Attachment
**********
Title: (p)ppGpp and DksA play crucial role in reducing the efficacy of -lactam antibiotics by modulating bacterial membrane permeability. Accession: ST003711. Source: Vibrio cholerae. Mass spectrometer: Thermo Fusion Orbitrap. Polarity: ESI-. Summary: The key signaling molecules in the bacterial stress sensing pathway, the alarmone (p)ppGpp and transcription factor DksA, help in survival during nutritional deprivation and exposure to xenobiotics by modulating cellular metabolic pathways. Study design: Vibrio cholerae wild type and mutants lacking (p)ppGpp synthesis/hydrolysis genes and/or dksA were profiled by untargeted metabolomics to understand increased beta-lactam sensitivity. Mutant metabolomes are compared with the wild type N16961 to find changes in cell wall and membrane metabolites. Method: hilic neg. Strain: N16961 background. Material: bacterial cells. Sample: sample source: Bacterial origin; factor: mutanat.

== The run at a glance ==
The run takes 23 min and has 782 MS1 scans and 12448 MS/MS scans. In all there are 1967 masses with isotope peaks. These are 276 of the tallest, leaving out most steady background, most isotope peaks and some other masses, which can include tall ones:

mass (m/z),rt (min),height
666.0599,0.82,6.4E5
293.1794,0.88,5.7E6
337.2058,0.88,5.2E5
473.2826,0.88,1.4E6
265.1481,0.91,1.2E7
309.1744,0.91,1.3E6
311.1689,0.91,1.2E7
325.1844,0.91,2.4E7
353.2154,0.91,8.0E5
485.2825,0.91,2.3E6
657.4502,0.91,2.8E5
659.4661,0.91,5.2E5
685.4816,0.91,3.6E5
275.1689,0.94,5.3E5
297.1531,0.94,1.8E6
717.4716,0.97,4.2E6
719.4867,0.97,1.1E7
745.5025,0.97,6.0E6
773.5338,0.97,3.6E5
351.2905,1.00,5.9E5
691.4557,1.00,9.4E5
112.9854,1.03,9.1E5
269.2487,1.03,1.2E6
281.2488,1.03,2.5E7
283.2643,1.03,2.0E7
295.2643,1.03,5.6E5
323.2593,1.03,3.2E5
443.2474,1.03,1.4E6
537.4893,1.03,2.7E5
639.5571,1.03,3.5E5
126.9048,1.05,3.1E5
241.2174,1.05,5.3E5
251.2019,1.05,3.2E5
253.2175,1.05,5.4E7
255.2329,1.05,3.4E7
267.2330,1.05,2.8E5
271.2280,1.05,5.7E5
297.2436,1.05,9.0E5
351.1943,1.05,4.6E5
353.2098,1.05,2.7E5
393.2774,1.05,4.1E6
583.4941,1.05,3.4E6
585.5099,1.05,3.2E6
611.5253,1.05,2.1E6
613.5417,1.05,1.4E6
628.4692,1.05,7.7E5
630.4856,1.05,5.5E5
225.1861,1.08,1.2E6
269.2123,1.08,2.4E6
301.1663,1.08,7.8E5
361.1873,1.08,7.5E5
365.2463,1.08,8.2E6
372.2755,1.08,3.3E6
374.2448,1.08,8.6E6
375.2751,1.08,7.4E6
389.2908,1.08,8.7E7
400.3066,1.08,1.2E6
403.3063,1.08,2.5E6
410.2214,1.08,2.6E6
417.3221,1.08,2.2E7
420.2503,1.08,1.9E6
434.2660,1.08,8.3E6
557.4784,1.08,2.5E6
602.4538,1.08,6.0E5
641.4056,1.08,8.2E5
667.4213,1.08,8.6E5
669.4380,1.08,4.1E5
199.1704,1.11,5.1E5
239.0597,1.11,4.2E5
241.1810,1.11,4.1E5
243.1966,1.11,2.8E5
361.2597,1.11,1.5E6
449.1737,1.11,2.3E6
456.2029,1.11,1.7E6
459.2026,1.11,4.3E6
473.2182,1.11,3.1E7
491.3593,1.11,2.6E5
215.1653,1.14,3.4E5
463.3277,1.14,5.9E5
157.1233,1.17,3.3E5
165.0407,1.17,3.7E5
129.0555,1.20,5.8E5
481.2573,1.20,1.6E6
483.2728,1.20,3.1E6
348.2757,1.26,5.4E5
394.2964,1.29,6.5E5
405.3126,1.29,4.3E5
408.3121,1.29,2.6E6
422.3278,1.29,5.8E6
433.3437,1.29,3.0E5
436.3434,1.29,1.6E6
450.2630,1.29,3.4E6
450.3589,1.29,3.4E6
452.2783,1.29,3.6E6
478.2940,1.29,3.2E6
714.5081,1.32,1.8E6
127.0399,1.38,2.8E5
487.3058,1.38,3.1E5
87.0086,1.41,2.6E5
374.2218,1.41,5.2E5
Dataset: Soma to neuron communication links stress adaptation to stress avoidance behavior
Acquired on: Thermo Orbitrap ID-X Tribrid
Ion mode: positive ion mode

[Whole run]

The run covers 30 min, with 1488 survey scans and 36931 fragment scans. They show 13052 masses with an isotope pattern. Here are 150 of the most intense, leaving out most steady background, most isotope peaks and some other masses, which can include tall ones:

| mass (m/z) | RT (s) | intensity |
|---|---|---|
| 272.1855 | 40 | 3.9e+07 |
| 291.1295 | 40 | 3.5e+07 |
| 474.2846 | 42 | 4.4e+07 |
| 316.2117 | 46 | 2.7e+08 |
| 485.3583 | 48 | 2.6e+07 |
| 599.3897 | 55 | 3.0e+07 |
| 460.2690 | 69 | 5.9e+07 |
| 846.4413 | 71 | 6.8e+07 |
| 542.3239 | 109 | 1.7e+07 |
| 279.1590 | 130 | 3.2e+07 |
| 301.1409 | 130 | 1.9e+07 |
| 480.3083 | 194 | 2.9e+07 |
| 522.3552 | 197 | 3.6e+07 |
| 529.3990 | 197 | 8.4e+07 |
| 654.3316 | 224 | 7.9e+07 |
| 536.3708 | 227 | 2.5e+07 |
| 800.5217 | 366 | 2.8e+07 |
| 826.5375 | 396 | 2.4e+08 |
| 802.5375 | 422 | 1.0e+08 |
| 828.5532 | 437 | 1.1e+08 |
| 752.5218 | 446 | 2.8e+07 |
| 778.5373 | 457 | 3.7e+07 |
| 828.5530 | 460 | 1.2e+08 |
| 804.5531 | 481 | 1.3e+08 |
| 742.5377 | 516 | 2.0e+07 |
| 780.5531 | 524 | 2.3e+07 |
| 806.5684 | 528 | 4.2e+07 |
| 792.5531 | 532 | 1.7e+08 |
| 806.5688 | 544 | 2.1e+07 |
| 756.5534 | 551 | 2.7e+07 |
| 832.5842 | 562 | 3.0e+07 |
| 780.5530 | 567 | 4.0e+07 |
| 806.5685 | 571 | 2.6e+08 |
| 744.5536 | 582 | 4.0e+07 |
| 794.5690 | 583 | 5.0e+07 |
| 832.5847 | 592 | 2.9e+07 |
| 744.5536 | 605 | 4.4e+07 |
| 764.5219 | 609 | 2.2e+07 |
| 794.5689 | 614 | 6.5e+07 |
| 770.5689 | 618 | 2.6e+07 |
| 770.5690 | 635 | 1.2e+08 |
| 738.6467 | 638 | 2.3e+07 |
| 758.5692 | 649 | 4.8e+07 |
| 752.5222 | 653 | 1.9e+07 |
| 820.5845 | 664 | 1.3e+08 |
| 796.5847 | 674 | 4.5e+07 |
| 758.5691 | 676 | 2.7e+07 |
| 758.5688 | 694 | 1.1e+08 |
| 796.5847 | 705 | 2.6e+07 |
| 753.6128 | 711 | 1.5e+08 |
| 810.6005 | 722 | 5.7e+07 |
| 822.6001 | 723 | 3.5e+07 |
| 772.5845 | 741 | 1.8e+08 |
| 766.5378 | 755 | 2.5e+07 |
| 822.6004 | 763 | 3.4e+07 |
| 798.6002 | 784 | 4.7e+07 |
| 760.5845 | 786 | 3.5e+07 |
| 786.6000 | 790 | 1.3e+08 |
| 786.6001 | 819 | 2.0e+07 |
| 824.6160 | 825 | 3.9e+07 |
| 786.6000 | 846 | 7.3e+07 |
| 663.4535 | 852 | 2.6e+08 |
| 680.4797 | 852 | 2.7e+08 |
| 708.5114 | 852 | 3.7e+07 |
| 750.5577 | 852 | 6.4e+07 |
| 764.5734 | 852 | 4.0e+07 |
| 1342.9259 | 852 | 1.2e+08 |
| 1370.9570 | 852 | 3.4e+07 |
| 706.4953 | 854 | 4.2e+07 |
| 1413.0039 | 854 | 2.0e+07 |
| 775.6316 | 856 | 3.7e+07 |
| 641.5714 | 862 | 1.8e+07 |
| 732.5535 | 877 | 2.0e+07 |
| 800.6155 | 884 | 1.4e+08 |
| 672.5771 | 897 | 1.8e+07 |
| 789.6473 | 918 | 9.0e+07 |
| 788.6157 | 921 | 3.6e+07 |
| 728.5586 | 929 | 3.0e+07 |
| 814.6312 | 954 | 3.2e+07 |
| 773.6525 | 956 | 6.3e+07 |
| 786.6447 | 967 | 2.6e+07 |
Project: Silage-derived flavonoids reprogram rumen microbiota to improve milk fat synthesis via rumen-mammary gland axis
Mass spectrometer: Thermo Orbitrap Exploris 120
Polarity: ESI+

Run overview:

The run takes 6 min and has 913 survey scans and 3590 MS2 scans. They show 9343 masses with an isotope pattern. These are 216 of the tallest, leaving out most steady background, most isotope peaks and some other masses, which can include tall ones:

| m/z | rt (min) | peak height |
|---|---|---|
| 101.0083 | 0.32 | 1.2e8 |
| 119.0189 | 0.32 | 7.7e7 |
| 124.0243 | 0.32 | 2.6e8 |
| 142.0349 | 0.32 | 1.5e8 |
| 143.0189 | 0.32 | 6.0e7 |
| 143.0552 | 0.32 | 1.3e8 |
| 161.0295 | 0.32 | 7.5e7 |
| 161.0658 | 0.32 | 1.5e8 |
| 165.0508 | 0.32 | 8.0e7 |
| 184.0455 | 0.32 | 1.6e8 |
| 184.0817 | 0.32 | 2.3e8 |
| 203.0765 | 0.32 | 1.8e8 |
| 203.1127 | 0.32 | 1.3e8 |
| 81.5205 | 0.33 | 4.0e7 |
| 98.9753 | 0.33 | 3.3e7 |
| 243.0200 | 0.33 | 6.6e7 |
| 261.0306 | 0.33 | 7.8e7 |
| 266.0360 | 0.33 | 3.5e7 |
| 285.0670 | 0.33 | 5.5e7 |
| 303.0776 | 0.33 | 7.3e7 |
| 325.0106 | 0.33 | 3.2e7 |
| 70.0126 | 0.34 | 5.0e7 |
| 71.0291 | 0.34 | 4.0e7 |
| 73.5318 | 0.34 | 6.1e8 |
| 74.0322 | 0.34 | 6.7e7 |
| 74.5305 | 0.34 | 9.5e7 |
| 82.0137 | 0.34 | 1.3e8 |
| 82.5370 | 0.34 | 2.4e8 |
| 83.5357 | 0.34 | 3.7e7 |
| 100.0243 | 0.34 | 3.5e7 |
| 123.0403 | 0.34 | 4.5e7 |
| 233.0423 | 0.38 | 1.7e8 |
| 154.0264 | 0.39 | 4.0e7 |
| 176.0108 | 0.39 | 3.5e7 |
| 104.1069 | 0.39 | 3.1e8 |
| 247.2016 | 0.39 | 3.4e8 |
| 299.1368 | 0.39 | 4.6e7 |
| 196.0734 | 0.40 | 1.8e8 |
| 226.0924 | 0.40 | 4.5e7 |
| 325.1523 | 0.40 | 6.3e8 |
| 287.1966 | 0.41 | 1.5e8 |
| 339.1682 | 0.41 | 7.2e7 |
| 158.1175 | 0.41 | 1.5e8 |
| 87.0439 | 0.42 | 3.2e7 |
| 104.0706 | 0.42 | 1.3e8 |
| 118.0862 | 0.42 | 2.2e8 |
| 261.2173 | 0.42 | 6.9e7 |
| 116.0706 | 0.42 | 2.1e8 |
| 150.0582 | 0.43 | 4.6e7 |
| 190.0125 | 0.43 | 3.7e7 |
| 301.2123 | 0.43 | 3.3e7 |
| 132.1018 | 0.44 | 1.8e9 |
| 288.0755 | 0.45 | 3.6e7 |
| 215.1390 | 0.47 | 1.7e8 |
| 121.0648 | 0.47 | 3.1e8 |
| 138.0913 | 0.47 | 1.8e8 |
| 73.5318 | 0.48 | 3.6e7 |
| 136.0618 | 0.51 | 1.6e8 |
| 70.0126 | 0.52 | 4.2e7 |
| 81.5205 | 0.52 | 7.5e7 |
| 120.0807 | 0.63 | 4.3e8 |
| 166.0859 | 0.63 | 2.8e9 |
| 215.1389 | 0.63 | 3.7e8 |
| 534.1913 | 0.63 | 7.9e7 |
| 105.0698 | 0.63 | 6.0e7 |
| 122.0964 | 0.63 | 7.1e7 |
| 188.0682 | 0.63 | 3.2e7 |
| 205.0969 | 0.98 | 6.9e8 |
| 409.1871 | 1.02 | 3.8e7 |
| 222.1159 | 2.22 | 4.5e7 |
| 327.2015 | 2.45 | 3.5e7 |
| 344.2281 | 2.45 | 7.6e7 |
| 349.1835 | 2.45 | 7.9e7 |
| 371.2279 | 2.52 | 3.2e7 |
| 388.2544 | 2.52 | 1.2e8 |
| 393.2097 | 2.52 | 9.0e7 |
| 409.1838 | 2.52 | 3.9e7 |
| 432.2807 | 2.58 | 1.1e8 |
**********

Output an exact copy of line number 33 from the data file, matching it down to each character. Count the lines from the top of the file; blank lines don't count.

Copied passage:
537.4893,1.03,2.7E5